Writing academic papers is a common way to find inspiration from others in order to create your paper. Students should communicate their thoughts and consider the contributions of others in the field. It is acceptable to borrow ideas from other scholars. Plagiarizing constitutes a crime. Plagiarism, which can also be considered a violation to copyright, is a crime. But where is the line between these two? It is essential to include any reference in the work. Carlos Alberto Decotelli, the former Minister of Education, resigned in June following his master’s thesis accusation of plagiarism.
Plagiarism in academia is unfortunately a common problem. But, it can be difficult to define plagiarism in practice. We’ll explain how to avoid common forms of plagiarism. Note: Using the paraphrase tool to do the job would also help you in this field.
This is the easiest and most familiar to students. This is when you copy a paragraph, sentence or entire piece word for word without citing the source.
Plagiarism occurs when a text includes multiple ideas or concepts taken from other works, and is then merged into a single text. The idea of plagiarism isn’t affected by whether the student copied the main idea from another work or its conclusion. Plagiarism can simply be the combination or addition of multiple ideas or paragraphs, without citing the original authors. Plagiarism can occur regardless of whether the excerpts were added word for word, or modified terms.
Because academic work requires the student to create a new text with his thoughts and ideas based on other researchers’ concepts. It doesn’t simply combine ideas of different authors. Respect copyright by explaining concepts using the words of other authors or learning from them. It is possible to add to the original work by adding additional information that directly links to its themes.
As the name suggests it, it is plagiarism of another author’s idea. Sometimes, you may be able to develop a concept through research that helps explain a phenomena. It is possible to borrow concepts from other authors and make them into nomenclatures. You will be considered “conceptual Plagiarising” if the concept is derived from another source without citing the source.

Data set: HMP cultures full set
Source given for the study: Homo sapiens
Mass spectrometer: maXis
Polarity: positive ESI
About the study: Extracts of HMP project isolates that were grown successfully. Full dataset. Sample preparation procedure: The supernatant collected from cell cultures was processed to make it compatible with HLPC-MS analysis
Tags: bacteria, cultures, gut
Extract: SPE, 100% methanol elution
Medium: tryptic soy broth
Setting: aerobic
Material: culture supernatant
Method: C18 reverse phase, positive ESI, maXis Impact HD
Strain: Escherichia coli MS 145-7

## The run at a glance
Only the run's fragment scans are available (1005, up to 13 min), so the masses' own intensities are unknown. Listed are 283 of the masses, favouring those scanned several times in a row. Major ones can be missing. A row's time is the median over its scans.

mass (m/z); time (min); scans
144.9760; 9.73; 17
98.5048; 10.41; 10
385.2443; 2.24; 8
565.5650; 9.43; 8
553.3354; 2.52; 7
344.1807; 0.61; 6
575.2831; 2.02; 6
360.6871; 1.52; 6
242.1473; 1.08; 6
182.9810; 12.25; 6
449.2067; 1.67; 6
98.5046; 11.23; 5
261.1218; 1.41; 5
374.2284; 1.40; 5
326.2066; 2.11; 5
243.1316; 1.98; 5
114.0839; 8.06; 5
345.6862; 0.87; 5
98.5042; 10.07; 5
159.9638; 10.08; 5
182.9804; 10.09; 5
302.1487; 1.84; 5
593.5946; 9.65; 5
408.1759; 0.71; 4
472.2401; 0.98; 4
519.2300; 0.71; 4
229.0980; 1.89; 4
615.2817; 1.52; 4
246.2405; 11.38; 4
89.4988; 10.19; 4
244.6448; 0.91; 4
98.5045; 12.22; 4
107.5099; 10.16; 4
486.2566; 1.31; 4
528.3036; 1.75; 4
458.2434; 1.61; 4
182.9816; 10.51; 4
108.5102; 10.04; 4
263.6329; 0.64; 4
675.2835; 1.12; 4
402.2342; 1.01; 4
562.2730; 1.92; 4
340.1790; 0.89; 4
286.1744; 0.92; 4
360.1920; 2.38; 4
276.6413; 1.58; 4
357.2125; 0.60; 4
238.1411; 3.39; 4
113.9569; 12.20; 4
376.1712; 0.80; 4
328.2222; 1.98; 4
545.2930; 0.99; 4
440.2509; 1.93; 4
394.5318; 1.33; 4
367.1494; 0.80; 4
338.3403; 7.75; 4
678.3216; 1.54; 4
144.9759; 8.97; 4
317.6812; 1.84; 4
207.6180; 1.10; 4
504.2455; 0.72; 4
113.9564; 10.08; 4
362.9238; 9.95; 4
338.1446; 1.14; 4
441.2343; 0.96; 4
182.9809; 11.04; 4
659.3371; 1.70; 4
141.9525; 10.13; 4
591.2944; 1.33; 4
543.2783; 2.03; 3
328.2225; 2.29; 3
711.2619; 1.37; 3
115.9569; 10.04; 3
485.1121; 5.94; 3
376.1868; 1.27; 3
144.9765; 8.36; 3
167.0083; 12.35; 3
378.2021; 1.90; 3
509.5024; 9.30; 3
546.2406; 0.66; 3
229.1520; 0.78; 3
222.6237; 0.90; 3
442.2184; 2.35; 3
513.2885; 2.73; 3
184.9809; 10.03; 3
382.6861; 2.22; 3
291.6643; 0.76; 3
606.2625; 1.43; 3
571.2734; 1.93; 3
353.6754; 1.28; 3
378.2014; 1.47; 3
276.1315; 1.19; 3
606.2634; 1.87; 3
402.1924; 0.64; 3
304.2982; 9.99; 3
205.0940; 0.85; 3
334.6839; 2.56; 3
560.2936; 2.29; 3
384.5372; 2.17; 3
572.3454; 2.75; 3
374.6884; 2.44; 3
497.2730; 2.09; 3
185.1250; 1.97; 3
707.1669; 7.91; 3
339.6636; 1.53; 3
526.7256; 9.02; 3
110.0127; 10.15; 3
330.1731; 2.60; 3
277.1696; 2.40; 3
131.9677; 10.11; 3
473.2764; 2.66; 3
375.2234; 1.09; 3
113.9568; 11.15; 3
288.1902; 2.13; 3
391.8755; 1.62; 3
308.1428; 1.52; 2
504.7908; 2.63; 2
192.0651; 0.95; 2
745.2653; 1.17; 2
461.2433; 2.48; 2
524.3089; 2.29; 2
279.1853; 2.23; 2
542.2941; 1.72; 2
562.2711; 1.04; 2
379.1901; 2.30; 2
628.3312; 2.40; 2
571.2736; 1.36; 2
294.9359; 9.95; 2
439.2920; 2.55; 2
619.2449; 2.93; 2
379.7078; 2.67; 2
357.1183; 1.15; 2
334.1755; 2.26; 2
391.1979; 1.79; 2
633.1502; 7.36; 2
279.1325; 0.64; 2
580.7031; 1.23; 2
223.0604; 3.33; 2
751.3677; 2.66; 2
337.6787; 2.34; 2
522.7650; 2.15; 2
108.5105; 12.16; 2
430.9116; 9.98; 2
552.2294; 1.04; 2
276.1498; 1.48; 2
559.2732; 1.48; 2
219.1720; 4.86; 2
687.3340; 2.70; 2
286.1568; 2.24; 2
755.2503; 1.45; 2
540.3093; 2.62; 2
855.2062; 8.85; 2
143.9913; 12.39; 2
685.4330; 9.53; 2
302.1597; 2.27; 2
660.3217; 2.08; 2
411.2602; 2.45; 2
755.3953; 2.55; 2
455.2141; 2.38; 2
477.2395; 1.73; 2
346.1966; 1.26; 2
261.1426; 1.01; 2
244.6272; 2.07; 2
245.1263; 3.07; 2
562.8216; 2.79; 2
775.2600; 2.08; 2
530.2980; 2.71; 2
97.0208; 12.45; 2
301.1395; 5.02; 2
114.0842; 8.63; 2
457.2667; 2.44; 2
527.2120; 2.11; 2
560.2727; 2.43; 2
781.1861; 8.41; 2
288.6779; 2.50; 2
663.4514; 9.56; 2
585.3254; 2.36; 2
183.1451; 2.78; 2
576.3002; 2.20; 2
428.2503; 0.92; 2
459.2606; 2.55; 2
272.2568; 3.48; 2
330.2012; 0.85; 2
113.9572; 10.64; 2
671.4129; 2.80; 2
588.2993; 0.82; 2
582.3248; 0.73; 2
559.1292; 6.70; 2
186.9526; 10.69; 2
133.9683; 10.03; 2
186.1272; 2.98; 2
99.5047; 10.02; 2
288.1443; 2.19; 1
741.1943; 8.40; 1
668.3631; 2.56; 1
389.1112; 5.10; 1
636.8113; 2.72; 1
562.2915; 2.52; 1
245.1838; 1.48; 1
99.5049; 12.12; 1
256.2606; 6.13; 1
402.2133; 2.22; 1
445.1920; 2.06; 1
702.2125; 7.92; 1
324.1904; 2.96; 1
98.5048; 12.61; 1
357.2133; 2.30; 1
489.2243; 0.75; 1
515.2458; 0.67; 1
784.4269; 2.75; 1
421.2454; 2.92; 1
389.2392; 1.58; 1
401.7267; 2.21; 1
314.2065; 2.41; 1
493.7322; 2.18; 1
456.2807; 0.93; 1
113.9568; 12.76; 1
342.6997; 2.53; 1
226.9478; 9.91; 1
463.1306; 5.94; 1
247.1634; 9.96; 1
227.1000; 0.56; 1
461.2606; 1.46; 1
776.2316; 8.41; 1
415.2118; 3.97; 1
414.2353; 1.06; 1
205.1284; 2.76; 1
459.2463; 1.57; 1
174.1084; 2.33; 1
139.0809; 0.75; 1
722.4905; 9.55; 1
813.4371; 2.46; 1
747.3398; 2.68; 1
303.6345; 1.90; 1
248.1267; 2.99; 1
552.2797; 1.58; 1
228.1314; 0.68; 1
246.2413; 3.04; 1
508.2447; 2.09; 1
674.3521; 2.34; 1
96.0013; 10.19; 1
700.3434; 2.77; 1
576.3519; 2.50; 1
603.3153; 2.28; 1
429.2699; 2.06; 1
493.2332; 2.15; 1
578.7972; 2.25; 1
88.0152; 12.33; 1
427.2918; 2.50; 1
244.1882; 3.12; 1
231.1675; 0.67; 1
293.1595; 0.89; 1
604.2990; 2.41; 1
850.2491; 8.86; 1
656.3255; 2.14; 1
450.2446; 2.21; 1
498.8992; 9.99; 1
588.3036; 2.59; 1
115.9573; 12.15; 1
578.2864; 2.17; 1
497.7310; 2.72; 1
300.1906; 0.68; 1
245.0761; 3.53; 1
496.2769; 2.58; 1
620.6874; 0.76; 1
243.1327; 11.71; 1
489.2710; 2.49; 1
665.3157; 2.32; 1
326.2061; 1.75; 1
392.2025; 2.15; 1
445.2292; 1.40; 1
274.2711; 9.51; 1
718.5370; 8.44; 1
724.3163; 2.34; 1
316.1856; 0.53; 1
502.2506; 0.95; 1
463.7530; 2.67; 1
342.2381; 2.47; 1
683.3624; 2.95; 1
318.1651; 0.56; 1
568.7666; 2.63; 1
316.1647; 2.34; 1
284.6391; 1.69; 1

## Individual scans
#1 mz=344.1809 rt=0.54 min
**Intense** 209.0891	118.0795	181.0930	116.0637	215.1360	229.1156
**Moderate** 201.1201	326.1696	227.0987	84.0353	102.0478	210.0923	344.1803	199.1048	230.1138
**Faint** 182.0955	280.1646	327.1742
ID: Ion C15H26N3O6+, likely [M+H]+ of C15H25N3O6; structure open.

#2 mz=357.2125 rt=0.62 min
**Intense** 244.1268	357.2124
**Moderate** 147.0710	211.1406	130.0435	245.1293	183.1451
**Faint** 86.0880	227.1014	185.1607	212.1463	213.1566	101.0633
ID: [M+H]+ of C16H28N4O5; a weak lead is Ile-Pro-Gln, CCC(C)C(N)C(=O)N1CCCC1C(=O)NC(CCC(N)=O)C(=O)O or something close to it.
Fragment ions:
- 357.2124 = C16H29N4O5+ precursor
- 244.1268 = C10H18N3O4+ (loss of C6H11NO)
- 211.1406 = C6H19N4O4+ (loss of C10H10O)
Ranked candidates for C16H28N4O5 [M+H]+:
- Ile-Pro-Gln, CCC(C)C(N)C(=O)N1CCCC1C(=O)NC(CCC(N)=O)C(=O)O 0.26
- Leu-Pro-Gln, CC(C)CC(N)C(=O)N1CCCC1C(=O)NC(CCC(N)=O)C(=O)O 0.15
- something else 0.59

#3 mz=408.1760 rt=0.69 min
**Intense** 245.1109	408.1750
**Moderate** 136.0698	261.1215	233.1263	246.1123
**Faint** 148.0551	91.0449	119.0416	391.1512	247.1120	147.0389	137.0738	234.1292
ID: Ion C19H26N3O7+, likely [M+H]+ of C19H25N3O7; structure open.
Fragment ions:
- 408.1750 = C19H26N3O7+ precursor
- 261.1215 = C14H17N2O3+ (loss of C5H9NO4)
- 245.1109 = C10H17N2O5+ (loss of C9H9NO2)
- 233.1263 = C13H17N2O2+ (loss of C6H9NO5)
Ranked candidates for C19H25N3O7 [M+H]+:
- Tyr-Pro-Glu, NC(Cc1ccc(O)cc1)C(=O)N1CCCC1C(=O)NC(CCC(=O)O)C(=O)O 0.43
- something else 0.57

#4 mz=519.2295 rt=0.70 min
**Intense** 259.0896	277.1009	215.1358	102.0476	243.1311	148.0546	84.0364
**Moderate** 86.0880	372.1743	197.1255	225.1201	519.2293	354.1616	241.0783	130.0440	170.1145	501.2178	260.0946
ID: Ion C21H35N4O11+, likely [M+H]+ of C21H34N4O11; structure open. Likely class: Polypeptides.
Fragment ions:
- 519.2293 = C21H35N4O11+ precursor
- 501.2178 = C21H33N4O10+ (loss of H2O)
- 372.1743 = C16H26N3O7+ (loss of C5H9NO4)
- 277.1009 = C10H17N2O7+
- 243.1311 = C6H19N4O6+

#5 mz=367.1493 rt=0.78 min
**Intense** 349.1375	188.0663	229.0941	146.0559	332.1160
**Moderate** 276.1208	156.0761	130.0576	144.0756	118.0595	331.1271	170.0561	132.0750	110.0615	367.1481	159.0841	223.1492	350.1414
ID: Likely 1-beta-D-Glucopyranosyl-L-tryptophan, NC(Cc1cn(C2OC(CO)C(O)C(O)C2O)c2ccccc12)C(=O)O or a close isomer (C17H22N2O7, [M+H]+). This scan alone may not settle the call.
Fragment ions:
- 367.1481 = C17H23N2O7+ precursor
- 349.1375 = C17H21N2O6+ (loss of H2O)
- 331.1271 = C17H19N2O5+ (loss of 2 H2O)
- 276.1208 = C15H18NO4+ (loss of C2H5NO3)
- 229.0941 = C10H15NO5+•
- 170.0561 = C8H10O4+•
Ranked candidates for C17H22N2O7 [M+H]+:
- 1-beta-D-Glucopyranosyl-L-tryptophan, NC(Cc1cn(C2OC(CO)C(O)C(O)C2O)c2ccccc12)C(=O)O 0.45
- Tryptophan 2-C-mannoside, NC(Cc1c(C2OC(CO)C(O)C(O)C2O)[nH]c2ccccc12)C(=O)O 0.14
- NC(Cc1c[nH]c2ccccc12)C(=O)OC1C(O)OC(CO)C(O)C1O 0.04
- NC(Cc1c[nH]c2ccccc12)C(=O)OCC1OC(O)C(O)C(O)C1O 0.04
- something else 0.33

How to avoid plagiarising academically
To avoid plagiarism, it is best to identify where the original ideas came from as soon as possible. In general, all citations must include the following information. The author’s name (commonly identified using their last name), year of publication and page number in which the original idea was discovered. The ABNT suggests two types of quotations.
Get a direct quote
If you plan to faithfully transcribe an excerpt, the direct quotation is necessary. These forms look very similar. However, they should be marked with quotation marks.
This is the only quote:
This format allows you insert the author’s quote, and then add three pieces about your work in brackets at the end. You must make sure that the author’s name is in capital letters
Citation in paragraph
You will need to include the quote in your text. Your text will include the quote as a paragraph. Example: Butler stated that “The deconstructions and deconstructions if identity are not deconstructions if politics” (p. 213).
Citations that contain more than three lines
If your quote takes up more then 3 lines of text, reduce your font to 10 and indent 4 cm. This will make the text standout and emphasize the fact that it is a quotation by another author. This does not mean that quotation marks must be used.
Paraphrasing is a way to use words other than those of the author. A indirect quote is also possible. This allows you to interpret the words of the author in your own words. In this instance, the book page does not need to be mentioned. The guidelines for direct quotation should be followed when mentioning the author or surname of a reference. These are two examples.
Example 1: According Butler (1990). p 213. The deconstruction and reinterpretation identity is what creates a “gender”, which can be used to describe a politician.
Example 2: A deconstruction of identity leads us to create a “gender”, like a politician (BUTLER 90).